Christina: I understand that perspective. But you also brought up a good point in the manner of, well, what about the reserves, right?
Christina: I'm a Pennsylvania patient, so I have two auto-immunes and I take medical cannabis to help me with my auto-immunes. And I've seen in Pennsylvania, although we're fully functional, thank God, and we're able to go to the dispensary, and Wolf, our governor, allowed 90 days worth of product to be procured at one visit, which is fantastic, we're starting to run out of flower again. And it's, "Wow. If I was a flower patient, this could really put me in a bad spot." Luckily, I'm not a flower patient, I can take other things, but I'm seeing that happen, too.
Christina: It's not like the growers aren't working, they're working. It just can't keep up with the demand, and also think about the anxiety, right? That's one of the qualifying conditions in the state of Pennsylvania, and we've seen an influx of patients come into our program for anxiety, and some of these patients with anxiety and PTSD during COVID, this is not good for them, right? And so now we're worrying about whether or not we're going to be able to get the product supply to them efficiently, as fast as possible. But from a technical, clinical, traditional side of research, business has been great. We've been fortunate enough to procure a client that's working on COVID-19. They have two amazing protocols. We wrote the protocols for them, actually I did, not to toot my own horn, but you know. Got to give a girl [inaudible 00:12:47].
Christina: We've been working, honestly, 15-hour days because we're trying to repurpose, or our clients is trying to repurpose FDA-approved drugs for COVID treatment. And, obviously, there's not a lot of research out there on COVID right now, so we're looking at research and other like-type viruses that can support our potential at re-purposing these two FDA pre-approved drugs.
Darshan: And have you had any conversations with the FDA or have they mostly been [inaudible 00:13:23] say, quiet?
Christina: No, no. We've had a lot of conversations. I don't mean to giggle, but the client originally reached out to me from a cannabis standpoint, which is interesting, right? Because they also work in cannabis research. And then they said, "Hey, Christina, we have this COVID project. We know you're traditional biotech, really, for a long time, can you help us?"
Christina: So I've been working on this project for at least two weeks. I've talked to the FDA since I jumped on the project. I reached out to the medical cannabis side of the FDA because that's who I spend a lot of my time with right now, to say, "Hello, I'm coming in with some stuff for my COVID client." Right? "They've been responding. I feel like we could move things along a little bit more swiftly." And I see stuff out in the media that basically says, "Oh well, we have a 24-hour response time." That's not happening. And I don't know if it's because they're overwhelmed themselves because God only knows how many protocols they're receiving. I only know of the two protocols and that's what I'm worried about.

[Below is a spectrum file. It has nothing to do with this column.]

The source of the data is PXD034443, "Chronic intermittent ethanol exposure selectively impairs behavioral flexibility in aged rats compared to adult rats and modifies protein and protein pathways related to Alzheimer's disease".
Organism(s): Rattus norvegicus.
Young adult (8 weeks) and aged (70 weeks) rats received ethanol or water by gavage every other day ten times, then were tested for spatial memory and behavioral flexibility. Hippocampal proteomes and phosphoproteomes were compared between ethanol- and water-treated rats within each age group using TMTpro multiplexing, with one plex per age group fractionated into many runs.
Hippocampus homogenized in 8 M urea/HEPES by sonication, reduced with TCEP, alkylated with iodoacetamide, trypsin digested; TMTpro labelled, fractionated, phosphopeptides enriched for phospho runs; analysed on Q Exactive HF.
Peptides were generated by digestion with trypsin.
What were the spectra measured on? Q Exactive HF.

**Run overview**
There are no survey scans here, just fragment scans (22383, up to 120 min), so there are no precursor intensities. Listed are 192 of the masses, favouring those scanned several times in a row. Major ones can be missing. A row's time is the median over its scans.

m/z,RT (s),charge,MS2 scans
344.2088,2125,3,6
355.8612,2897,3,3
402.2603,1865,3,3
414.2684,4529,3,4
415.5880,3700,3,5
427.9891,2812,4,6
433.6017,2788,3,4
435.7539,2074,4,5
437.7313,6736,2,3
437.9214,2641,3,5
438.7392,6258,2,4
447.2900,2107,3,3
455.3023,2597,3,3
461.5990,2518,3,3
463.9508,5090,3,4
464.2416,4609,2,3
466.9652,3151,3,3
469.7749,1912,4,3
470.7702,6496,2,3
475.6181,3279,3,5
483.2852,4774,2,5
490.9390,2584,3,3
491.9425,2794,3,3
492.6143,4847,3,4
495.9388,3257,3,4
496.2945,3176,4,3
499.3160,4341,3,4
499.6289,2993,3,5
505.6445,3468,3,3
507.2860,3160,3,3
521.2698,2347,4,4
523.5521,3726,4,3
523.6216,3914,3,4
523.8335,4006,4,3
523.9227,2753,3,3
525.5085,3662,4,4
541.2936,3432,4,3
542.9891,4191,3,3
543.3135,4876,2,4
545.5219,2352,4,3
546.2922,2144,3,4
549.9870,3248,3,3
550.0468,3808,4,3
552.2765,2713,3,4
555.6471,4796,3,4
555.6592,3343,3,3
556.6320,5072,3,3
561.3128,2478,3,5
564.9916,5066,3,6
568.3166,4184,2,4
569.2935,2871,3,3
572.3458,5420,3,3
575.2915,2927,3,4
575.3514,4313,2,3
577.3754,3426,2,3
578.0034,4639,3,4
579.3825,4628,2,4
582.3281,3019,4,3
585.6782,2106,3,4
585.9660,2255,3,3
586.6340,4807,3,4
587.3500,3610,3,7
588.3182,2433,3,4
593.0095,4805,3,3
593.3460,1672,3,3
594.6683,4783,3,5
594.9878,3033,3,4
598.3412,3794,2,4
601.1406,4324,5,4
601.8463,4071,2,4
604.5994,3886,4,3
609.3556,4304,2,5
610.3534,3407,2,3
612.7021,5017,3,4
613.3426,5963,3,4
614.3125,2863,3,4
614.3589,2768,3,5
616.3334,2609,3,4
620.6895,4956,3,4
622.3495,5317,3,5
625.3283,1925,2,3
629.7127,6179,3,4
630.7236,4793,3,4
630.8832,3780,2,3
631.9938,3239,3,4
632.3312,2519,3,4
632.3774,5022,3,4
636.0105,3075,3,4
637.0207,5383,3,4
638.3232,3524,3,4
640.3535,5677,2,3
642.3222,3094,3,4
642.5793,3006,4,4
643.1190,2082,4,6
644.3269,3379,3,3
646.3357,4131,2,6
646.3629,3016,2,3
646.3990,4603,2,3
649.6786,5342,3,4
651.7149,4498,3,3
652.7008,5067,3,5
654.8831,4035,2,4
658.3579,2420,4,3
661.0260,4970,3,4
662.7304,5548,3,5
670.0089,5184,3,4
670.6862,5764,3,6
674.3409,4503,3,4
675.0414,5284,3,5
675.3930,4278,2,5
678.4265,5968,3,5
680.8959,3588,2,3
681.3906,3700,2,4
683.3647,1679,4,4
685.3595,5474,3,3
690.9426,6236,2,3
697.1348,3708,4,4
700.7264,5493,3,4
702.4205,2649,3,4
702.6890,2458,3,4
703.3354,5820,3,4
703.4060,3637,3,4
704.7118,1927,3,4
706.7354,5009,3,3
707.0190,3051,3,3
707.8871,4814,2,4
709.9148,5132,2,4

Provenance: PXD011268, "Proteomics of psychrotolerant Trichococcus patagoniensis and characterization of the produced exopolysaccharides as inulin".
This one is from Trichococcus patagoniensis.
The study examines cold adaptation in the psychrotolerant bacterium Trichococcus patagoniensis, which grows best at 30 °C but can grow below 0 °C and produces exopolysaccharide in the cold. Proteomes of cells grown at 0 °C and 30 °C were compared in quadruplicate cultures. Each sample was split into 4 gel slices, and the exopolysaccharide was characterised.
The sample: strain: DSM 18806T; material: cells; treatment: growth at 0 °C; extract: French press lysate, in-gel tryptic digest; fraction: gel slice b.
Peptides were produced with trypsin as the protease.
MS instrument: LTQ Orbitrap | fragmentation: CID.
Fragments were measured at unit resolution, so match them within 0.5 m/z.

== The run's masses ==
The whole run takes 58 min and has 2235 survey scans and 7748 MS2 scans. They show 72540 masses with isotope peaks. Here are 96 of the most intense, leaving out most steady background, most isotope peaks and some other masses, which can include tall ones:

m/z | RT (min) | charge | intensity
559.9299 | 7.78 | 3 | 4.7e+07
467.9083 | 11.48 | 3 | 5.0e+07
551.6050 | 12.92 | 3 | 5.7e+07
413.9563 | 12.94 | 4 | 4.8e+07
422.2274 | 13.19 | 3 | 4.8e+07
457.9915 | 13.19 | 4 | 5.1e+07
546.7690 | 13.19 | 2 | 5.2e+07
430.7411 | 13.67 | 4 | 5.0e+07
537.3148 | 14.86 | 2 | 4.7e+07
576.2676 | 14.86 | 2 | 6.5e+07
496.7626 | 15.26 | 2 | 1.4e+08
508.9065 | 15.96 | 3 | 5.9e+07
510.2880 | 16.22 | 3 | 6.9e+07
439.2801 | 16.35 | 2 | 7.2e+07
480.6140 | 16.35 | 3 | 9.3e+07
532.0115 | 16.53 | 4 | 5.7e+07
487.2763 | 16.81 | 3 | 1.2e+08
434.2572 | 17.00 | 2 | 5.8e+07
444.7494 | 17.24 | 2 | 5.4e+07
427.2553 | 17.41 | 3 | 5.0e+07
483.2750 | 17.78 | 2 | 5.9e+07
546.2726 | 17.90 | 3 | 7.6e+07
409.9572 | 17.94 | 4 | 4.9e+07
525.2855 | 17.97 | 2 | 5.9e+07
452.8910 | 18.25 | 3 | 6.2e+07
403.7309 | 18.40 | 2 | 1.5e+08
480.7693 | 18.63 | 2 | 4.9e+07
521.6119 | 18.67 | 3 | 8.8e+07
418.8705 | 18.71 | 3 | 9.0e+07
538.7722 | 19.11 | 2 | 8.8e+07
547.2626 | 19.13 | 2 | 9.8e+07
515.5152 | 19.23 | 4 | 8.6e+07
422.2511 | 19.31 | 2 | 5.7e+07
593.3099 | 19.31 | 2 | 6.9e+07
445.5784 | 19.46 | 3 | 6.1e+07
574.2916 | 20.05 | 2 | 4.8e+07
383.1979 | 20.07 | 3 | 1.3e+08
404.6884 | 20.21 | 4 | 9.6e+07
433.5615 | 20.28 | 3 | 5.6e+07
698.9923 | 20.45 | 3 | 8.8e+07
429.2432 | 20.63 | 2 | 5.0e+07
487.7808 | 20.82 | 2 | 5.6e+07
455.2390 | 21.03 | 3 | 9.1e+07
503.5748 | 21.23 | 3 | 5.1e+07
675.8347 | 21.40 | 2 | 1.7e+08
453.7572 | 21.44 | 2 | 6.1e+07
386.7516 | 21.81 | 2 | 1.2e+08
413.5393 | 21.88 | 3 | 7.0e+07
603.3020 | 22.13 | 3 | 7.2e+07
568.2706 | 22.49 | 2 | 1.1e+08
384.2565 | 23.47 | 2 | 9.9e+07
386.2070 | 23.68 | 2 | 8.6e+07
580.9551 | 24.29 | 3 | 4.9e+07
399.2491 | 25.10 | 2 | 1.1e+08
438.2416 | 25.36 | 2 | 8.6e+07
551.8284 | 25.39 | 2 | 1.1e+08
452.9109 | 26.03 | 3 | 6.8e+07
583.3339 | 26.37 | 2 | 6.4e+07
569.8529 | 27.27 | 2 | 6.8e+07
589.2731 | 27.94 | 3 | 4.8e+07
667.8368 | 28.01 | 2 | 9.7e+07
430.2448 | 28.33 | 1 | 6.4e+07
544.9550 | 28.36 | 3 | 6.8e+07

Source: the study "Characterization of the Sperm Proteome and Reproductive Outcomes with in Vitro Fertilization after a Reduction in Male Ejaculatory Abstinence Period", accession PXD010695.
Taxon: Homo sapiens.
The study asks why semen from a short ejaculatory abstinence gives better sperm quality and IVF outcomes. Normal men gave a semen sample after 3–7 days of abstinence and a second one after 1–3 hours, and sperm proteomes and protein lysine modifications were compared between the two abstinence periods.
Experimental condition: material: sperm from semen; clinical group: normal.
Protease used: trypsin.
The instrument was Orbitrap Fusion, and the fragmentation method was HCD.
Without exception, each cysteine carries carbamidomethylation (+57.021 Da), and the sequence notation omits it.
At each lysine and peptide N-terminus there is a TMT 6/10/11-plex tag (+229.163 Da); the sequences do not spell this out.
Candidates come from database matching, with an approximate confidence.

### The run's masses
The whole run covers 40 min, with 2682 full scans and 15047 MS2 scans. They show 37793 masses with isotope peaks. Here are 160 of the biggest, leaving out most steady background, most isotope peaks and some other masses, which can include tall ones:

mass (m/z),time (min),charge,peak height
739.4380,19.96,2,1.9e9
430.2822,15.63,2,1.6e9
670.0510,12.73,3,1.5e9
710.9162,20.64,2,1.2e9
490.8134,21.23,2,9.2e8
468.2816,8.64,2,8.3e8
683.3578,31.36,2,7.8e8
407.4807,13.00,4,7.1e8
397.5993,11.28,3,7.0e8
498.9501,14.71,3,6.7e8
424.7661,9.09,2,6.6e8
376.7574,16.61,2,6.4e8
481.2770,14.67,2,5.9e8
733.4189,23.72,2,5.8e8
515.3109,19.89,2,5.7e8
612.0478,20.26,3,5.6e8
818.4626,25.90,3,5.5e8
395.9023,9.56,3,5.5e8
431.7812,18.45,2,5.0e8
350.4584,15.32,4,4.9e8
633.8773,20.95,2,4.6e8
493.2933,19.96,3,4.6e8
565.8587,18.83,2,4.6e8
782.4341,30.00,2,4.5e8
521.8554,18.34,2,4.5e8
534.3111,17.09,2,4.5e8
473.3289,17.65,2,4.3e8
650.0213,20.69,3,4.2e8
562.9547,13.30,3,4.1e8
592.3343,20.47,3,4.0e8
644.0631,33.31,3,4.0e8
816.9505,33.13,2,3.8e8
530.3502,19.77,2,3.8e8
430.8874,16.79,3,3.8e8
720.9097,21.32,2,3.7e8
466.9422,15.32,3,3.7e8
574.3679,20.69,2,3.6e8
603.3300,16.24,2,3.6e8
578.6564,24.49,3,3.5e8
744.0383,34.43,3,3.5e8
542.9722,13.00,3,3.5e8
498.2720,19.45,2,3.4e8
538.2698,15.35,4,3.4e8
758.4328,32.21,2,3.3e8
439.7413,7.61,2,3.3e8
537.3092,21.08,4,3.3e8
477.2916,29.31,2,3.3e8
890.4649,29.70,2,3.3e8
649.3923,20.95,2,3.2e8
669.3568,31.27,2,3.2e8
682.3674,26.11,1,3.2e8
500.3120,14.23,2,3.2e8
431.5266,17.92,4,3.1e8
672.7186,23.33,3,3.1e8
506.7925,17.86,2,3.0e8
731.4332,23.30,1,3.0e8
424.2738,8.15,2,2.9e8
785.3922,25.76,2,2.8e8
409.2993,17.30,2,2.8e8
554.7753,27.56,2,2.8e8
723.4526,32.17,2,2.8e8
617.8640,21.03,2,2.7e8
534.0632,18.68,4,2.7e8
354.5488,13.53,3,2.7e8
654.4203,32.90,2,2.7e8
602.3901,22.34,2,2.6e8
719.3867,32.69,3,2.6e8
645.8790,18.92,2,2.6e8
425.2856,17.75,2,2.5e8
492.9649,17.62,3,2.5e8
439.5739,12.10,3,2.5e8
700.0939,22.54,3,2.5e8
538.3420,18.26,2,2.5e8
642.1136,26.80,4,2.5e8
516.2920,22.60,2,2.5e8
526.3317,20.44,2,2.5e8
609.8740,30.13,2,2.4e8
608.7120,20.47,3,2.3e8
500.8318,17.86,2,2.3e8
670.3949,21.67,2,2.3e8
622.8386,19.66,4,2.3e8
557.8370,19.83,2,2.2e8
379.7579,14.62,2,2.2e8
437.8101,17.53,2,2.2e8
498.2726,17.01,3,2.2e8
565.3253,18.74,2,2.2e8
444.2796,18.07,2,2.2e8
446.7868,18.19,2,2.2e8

Darshan: It's funny you say that they're talking on a 24-hour response time because I'm working with a different client on a different issue... Well, two different things. I've got one client who has nothing to do with COVID and [inaudible 00:14:47] reach out to the FDA, and they've just been quiet. They haven't responded in a week and I have to call back today.
Darshan: I've got another client... Well, I've got two other potential clients who are coming in who need me to do Emergency Use Authorizations, and they're all sort of... It's interesting. You see people who have very little FDA experience thinking that if I come in today with a idea, the FDA [inaudible 00:15:10] approvals tomorrow, even if it's Emergency Use. And you're like, "That's not how this industry works."
Darshan: So they're like, "I'm expecting the approval in my hand by tomorrow." "When did you submit it?" "This afternoon at three o'clock." "No, there's zero chance of that happening to you."
Christina: Right. Our client was able to procure funding for this project. So we have a very, very, very nice investment guy who has a lot of contacts, has been traditional biotech the majority of their career, as well. So at least he understands that when I give updates because it falls on my shoulders because I'm the CRO, right? And so I have these guys asking me constantly what's going on.
Christina: The other question I get is, "Well, why aren't you trying to push into a hundred patients with this?" Our protocol was designed with 20 and the reason why I designed it with 20 is because, yes, we're using two FDA-approved drugs, but they're off-label use.